As an otherthan white person, I am trying to understand. Trying to process. Trying to synthesize my feelings. I hope this does not make me sound ignorant about race in America. I do not believe that I am; that education started for me many years ago. I distinctly remember an accomplished black lawyer telling me he got hassled by the cops, routinely, in his Brooks Brothers suit. Upper-class black girlfriends of mine share stories of being profiled as potential shoplifters by retail employes, and of the repulsive comments they receive from strangers at a shockingly high frequency. I know about the way my friends whose families are not all-white or all-black are treated. There are so many of these stories that anyone who listens to them gives up the naïveté (“That still happens in America?” asks the wide-eyed white child) immediately.

I note that my black friends and family are not speaking out much on social media. They are silent. I imagine the pain is too much. I haven’t reached out because I don’t especially like it when straight people reach out to me after a gay hate crime or injustice. It is not my friends’ job to help me understand. It is my job to gain understanding. So here I am, part of the problem, I know, but not feeling quite like that.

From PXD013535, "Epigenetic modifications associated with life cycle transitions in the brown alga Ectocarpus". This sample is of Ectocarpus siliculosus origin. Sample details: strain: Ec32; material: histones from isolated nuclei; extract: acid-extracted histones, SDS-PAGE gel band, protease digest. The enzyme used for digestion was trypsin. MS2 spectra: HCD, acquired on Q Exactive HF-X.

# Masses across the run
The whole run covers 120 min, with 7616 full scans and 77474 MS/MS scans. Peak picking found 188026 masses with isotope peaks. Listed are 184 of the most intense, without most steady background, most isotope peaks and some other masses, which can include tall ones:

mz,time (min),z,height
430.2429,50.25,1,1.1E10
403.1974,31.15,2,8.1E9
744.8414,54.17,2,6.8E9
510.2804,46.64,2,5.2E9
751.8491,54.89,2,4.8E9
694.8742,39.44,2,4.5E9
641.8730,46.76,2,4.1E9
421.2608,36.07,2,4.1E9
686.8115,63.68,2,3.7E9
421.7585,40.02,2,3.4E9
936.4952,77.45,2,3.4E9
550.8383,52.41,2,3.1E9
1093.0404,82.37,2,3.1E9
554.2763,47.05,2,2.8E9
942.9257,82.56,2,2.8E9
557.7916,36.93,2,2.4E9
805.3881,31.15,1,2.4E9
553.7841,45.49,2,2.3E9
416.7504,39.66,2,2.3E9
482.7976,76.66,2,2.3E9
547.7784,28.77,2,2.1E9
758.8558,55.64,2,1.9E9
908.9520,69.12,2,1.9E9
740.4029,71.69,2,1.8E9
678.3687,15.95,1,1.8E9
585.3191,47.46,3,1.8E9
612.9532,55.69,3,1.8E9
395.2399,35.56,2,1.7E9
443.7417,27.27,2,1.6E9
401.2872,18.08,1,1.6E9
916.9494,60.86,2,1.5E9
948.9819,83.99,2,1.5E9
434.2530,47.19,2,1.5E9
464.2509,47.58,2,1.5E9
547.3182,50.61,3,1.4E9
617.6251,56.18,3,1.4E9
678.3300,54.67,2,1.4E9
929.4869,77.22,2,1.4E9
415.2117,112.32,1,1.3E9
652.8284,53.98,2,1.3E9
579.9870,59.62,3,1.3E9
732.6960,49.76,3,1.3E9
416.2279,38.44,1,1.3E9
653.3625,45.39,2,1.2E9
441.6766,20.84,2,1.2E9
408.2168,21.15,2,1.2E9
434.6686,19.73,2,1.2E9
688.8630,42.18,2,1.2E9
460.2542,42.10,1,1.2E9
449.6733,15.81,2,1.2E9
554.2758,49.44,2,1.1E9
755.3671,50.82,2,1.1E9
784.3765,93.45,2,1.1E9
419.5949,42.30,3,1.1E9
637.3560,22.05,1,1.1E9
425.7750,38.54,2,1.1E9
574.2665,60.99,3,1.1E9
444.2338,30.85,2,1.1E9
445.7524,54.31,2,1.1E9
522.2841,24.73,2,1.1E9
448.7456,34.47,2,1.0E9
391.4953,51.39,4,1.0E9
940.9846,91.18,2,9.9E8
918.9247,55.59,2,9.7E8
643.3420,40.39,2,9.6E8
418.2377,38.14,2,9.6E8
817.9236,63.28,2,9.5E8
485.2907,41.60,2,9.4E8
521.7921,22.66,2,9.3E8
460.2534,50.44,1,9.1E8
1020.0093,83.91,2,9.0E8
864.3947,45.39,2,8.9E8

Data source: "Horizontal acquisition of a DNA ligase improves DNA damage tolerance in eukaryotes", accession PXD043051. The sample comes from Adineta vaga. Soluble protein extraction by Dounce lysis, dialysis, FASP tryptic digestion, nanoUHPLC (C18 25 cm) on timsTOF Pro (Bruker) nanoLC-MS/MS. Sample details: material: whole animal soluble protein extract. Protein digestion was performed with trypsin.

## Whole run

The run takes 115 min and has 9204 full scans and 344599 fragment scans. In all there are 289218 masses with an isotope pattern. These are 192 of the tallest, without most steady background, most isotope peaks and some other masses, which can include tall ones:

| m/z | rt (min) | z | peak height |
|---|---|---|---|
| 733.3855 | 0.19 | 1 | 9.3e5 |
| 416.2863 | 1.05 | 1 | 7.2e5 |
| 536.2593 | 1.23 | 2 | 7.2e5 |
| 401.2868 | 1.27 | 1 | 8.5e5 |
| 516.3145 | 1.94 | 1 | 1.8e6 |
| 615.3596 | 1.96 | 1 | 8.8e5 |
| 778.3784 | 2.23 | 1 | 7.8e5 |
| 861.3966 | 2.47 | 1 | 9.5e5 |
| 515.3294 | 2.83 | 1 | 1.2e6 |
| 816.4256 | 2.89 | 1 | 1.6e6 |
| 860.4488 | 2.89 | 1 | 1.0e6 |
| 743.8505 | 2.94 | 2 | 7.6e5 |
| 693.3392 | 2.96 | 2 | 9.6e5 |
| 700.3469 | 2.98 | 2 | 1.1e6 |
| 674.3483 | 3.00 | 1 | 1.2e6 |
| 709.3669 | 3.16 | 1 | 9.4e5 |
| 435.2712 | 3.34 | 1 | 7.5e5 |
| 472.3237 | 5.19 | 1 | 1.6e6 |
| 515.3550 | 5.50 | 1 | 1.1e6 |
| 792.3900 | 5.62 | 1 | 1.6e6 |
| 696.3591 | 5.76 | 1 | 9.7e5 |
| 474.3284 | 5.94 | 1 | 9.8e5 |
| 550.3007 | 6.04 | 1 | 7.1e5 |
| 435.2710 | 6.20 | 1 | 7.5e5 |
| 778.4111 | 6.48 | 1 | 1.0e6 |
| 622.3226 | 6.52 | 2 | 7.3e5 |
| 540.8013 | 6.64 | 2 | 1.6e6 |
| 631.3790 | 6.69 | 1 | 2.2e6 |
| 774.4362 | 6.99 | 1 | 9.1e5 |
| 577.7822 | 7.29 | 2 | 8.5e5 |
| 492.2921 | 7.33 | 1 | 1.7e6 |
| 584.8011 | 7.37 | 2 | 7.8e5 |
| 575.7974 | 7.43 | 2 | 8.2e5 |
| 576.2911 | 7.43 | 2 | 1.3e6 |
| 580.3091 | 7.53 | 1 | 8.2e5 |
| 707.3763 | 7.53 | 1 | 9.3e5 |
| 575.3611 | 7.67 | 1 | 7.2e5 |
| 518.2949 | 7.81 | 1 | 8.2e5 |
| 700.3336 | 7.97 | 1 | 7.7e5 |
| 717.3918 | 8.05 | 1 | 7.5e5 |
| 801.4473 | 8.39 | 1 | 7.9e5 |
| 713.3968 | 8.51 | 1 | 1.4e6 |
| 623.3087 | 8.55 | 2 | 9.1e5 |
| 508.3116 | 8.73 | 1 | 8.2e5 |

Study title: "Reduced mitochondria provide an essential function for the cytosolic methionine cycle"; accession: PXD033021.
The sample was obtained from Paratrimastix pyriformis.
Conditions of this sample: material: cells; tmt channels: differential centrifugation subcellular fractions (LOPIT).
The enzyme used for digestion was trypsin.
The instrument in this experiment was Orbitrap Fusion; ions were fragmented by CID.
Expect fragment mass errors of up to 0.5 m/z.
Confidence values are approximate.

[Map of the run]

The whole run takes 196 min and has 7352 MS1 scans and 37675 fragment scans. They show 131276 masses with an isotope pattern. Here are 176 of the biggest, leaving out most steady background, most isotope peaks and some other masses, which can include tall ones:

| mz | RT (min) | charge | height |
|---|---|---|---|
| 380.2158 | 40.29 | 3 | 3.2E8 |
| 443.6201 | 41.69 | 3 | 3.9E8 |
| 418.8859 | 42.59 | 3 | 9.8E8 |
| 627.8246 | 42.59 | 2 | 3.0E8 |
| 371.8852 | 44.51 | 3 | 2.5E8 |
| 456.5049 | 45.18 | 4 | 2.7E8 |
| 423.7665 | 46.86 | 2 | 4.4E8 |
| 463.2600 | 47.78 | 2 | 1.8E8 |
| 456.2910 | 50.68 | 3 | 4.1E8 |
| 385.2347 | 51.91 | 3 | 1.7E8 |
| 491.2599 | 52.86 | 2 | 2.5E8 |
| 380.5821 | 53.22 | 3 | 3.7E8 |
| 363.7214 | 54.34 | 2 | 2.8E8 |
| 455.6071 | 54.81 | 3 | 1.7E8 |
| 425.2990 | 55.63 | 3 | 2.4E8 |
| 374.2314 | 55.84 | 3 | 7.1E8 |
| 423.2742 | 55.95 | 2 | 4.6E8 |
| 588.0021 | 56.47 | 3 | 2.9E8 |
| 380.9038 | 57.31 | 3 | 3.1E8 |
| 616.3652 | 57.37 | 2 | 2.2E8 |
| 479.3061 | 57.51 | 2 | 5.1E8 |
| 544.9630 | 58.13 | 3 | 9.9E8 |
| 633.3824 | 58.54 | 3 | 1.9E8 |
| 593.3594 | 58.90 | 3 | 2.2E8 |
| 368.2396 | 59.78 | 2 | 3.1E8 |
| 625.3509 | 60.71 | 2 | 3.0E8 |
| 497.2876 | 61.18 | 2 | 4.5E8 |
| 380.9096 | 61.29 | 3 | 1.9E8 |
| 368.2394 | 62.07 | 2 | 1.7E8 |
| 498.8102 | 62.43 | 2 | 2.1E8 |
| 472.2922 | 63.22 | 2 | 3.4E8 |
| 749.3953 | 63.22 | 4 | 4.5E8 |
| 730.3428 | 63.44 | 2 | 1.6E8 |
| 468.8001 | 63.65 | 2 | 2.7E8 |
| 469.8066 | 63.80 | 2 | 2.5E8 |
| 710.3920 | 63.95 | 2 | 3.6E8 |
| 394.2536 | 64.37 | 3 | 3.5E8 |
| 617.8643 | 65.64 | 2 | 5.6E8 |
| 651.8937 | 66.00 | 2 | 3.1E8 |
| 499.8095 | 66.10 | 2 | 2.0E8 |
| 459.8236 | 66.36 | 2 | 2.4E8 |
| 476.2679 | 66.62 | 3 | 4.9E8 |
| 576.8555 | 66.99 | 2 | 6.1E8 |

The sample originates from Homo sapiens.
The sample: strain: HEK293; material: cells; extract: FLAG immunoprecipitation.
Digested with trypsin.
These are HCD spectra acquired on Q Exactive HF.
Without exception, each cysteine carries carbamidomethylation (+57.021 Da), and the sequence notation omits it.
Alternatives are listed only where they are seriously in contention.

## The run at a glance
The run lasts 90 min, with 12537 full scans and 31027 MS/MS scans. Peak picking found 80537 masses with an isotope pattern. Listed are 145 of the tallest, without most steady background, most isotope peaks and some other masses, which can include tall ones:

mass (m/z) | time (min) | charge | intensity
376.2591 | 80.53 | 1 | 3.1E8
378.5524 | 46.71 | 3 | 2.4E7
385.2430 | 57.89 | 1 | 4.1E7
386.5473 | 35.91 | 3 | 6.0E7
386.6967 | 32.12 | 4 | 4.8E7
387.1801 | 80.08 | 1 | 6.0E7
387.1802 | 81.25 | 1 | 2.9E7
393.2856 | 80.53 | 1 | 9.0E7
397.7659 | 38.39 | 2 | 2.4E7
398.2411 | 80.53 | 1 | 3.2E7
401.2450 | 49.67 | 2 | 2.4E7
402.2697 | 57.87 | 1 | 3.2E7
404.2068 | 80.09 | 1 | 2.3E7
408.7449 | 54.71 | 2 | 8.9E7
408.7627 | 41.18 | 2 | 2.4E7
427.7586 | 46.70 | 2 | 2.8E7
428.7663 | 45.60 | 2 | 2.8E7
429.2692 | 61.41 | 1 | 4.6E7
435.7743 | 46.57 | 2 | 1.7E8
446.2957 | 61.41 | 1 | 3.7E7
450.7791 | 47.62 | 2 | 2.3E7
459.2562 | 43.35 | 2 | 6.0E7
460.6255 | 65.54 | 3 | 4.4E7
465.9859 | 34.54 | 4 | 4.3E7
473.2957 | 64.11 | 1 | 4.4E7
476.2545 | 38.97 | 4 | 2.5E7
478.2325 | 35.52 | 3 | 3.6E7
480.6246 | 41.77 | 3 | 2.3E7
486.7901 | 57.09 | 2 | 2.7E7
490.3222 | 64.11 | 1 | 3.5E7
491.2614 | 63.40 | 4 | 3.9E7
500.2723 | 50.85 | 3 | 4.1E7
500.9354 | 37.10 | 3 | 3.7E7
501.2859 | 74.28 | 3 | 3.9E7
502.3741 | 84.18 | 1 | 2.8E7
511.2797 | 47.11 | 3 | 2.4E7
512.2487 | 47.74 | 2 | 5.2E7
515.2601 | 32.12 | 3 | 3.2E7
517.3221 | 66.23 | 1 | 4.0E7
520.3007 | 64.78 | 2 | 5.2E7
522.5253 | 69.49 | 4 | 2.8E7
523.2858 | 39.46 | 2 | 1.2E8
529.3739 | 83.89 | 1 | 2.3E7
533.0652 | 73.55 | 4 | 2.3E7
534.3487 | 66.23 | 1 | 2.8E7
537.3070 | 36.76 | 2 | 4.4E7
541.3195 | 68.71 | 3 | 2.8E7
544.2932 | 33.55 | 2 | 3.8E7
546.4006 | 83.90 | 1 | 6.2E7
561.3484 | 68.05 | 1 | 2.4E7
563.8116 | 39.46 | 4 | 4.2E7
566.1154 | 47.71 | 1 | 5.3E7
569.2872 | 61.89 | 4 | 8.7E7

I want to be part of the solution.

What can I do to help? What can I do to combat racism? How can I make a difference? I’m not stupid; I know that the civil-rights movement needed white Americans to see and abhor what was happening to add weight to the fight. A minority cannot win rights from the majority without some help from the majority (basic math). So it was in the ’60s, and so it has been the past decade with gay rights. We wouldn’t have gay marriage in 35 states and D.C. if it weren’t for the support of our straight friends. (Thank you, by the way.)